Sunday, 10 July 2016

Norwegians, Canadians Reject In-ocean Fish Farms - "An Ecological Train Wreck"

Norway, Canada, Atlantic Salmon Federation, NS and BC Public reject Norwegian in-ocean fish farms. See:

Read the ASF summary of issues in eastern North America and Norway. One commentator, Nat Reed, for Presidents Ford and Nixon, served as assistant secretary for fish, wildlife and parks:  “Norway, considered by the majority of the world as a land with a social conscience and a leader in environmental affairs, is the largest villain when it comes to allowing extensive sea and even fjord netting and permitting salmon farms often at the mouths of their once highly productive rivers . . . . They are destroying their own rivers’ salmon stocks and have even taken to intercepting the migrating salmon headed for the northern Russian salmon rivers.”

It is little wonder that Norwegians are getting a rough ride by countries where their industry uses the oceans as a free, open sewer. In NS, for instance: "...about 100 salmon farms packed into Canada’s Bay of Fundy (the highest concentration in the world) have been largely responsible for devastating wild-salmon runs. Just 40 years ago some 40,000 wild salmon returned to the inner bay. Today returns are down to about 250."

The lengthy summary document goes on, not mincing words, to say: "Saltwater salmon farming is a global disaster. Nothing poses a graver threat to Salmo salar—not global warming, not habitat destruction, not even grossly unsustainable inshore and offshore netting by Norway, Ireland, Scotland, England, Wales, Greenland and Russia."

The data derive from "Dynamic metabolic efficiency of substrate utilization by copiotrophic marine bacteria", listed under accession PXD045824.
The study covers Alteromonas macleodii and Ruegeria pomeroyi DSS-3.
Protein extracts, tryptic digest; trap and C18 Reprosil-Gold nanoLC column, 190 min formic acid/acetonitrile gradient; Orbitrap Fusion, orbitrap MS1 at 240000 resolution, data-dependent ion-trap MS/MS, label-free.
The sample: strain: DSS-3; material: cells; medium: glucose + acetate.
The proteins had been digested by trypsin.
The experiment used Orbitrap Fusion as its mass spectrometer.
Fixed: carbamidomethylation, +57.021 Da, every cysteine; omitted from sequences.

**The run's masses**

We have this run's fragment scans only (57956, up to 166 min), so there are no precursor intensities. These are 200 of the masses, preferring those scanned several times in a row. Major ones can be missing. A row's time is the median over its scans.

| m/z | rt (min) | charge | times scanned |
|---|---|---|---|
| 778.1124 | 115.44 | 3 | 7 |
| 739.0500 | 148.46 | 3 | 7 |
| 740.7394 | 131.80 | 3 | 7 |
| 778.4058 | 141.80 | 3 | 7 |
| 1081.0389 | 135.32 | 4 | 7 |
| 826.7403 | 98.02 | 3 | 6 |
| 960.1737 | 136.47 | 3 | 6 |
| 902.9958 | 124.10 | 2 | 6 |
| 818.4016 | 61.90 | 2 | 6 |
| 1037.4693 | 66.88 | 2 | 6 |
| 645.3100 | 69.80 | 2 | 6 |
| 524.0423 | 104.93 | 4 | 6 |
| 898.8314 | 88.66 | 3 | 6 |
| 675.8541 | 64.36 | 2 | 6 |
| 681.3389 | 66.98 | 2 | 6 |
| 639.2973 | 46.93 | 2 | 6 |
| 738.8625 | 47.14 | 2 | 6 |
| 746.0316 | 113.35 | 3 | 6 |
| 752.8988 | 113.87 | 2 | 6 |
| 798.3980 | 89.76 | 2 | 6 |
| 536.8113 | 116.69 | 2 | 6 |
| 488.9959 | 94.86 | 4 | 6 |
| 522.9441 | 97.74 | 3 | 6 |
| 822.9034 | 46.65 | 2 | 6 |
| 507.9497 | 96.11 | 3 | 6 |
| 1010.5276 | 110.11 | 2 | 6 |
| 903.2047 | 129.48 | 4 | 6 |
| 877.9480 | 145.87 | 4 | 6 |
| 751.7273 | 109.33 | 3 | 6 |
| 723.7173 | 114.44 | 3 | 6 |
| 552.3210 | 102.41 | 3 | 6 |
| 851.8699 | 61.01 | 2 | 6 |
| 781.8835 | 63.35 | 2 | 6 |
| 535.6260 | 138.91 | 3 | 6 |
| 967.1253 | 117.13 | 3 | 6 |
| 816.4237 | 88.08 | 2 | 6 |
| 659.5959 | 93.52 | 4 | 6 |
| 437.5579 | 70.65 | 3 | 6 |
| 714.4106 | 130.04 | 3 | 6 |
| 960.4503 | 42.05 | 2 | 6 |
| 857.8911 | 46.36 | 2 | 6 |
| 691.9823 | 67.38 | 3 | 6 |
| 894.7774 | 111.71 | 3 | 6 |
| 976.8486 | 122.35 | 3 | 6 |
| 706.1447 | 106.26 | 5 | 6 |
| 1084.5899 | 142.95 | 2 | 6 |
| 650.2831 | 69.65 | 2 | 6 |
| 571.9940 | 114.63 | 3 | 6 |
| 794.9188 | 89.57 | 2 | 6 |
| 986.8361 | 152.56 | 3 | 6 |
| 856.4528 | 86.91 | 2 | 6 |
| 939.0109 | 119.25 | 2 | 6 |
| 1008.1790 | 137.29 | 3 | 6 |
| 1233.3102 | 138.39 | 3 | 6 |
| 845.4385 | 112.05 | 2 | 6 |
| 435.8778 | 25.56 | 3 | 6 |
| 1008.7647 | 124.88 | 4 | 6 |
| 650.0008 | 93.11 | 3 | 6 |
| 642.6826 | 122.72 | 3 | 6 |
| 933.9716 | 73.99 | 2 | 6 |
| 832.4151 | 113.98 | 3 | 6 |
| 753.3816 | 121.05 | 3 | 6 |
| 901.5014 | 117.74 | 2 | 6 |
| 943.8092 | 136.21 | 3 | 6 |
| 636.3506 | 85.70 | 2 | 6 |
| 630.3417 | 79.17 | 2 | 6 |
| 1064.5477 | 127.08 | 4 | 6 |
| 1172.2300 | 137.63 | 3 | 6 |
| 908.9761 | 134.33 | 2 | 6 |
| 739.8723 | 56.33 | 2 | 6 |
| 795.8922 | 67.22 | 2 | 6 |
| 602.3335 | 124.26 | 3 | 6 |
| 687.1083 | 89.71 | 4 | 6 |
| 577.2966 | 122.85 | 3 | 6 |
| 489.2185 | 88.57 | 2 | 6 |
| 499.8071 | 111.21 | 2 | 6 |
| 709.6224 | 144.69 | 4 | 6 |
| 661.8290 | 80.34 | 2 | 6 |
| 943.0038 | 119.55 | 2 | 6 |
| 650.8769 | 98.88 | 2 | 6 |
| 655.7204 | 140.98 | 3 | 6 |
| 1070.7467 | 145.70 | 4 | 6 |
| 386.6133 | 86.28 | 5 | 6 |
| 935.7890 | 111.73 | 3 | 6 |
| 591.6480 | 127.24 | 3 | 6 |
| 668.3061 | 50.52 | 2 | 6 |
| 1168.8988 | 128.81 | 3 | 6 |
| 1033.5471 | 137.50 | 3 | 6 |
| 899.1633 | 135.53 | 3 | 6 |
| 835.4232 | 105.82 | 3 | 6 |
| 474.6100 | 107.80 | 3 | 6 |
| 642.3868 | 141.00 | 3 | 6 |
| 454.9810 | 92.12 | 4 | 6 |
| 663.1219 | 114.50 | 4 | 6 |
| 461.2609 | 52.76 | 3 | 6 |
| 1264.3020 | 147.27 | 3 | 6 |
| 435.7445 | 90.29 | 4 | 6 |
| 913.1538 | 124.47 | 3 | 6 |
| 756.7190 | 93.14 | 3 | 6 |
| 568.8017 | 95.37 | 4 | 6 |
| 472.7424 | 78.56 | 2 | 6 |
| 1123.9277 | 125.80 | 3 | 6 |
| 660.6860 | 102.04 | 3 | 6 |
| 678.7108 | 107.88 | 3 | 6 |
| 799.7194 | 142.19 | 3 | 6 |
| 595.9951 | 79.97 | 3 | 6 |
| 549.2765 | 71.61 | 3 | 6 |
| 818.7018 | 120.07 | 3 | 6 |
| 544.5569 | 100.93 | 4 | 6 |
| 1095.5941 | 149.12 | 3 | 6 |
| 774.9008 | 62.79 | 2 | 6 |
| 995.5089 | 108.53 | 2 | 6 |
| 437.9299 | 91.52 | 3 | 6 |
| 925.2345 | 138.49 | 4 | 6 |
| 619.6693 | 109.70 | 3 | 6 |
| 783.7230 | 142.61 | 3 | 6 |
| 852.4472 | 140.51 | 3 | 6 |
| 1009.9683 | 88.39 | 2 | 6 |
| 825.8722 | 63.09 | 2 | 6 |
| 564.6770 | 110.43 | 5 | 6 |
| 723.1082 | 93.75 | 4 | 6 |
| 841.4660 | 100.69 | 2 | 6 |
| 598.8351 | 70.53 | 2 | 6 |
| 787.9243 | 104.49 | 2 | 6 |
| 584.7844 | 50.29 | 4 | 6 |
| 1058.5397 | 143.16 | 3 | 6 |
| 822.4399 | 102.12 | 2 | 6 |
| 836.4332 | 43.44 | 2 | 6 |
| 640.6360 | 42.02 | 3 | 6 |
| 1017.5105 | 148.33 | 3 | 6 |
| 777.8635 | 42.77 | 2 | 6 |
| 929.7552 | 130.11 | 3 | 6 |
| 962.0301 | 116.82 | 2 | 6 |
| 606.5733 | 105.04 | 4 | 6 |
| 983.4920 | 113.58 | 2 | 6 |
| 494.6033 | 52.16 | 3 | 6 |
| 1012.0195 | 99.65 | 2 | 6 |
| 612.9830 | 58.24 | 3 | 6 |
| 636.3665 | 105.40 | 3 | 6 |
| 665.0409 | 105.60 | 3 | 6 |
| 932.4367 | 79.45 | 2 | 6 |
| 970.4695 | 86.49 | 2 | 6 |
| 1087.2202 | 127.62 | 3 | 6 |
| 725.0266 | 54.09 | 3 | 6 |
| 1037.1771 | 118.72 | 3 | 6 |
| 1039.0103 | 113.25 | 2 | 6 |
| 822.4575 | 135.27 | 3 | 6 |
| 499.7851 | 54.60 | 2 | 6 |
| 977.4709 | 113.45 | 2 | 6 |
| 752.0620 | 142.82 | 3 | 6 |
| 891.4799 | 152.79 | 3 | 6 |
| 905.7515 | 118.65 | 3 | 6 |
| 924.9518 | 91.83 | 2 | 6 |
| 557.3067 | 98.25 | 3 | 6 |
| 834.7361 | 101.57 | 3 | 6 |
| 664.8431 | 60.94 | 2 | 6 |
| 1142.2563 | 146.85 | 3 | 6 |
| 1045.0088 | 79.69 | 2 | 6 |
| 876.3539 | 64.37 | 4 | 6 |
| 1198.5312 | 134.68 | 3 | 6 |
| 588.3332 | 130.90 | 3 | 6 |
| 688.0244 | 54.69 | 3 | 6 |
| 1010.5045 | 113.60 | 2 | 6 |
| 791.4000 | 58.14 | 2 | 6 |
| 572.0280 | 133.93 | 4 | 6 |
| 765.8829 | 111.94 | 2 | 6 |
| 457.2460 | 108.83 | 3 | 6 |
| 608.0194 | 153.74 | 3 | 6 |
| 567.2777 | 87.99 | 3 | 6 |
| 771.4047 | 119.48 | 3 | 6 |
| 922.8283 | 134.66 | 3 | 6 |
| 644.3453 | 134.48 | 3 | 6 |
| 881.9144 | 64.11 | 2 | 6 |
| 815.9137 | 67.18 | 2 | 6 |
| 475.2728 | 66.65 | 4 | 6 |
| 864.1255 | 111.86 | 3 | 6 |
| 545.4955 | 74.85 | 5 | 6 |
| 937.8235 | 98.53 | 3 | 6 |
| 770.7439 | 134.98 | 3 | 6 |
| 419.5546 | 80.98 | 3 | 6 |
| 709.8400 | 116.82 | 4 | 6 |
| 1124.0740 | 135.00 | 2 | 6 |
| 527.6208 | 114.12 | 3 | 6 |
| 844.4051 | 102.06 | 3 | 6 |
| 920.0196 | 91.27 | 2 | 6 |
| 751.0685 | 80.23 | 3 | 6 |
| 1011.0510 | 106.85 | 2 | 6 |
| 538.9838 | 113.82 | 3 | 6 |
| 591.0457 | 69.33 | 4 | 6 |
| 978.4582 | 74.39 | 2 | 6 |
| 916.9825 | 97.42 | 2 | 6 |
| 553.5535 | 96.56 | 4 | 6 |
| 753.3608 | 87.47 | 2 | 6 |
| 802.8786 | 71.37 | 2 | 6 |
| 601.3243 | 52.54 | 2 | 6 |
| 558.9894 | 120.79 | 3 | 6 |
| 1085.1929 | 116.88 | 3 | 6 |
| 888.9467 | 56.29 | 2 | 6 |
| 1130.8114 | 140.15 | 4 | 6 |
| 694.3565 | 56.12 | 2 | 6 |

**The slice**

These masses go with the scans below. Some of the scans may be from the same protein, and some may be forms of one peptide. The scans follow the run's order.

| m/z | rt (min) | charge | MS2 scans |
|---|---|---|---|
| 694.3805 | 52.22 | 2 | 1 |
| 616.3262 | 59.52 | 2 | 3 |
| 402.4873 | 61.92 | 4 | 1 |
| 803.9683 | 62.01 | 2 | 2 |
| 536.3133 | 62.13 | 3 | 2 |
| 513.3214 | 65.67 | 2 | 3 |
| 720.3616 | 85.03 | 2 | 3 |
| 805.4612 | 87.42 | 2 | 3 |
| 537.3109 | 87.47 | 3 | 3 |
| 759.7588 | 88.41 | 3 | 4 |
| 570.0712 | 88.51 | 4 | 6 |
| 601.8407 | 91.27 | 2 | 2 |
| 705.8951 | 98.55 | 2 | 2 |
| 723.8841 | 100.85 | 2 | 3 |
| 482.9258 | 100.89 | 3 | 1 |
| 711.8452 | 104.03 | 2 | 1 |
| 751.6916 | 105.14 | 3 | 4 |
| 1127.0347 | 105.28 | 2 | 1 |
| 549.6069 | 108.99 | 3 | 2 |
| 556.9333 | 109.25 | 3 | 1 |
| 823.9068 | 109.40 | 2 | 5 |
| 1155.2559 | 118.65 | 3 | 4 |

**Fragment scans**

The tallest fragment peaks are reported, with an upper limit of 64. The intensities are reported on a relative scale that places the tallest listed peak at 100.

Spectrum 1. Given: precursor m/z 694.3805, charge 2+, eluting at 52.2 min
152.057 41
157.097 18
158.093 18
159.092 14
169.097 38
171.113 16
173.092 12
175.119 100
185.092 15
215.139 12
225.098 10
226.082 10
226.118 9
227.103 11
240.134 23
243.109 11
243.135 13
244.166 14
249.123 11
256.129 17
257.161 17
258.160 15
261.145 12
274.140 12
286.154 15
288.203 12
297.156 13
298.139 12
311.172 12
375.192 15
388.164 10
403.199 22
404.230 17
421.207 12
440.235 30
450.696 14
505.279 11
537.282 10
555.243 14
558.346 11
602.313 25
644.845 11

You will recall Dan Lewis and the Clayoquot delegation went to the same Alta summit the ASF writes about. This is how bad it is in Norway: "At a conference held in Alta, Norway, this past February—attended by most movers and shakers in the Atlantic-salmon-conservation world—the Norwegian Institute for Nature Research shared data indicating that the majority of the nation’s wild salmon have been compromised by hybridizing with aquaculture escapees. An analysis of 125 of Norway’s 650 salmon rivers revealed that only 35 percent of the stocks were genetically intact. Twenty-five percent had been severely compromised, 7 percent moderately compromised and 33 percent lightly compromised."

And is there a lice problem? More unminced words: "So hideous are the lice infestations in some Norwegian rivers that hatchery smolts have to be placed in tanks, towed past the net pens out of the fjords, and released in the open sea."

And, in Norway, the industry cannot be trusted because they don't honour their agreements: "In 1994 Norway and the six other members of the North Atlantic Salmon Conservation Organization, all major producers of farmed salmon, convened in Oslo to sign an agreement ponderously entitled “The Convention for the Conservation of Salmon in the North Atlantic Ocean to Minimize Impacts from Salmon Aquaculture on the Wild Salmon Stocks.” All signatories pledged to keep net pens no closer than 30 kilometers from the mouths of salmon rivers, and all promptly reneged."

And how bad is the encroachment on wild Norwegian salmon rivers? Well:  "The Alta, famed for huge fish and generally recognized as the greatest of all Atlantic-salmon rivers, has about 150 net pens in its fjord."

How bad are things in the 'enlightened' Norway? See:  "Pathogens proliferating in crowded net pens are rampant in Norway. These include pancreas disease, amoebic gill disease and infectious salmon anemia (a fatal, hemorrhagic virus transmitted by sea lice that replicates in the gills, kidney, liver, intestine, spleen, muscles and heart). In January 2015 Norway fjords boiled with an estimated 120,000 escaped steelhead trout, some of which carried pancreas disease that may have infected salmon and sea trout and some of which doubtless tore up incubating salmon eggs while attempting to spawn. Anglers were instructed not to eat the alien trout, because they’d been fed delousing drugs. Total salmon escapes for that year were reported at 160,000—the operative word being “reported.” Scientists set the figure closer to 800,000."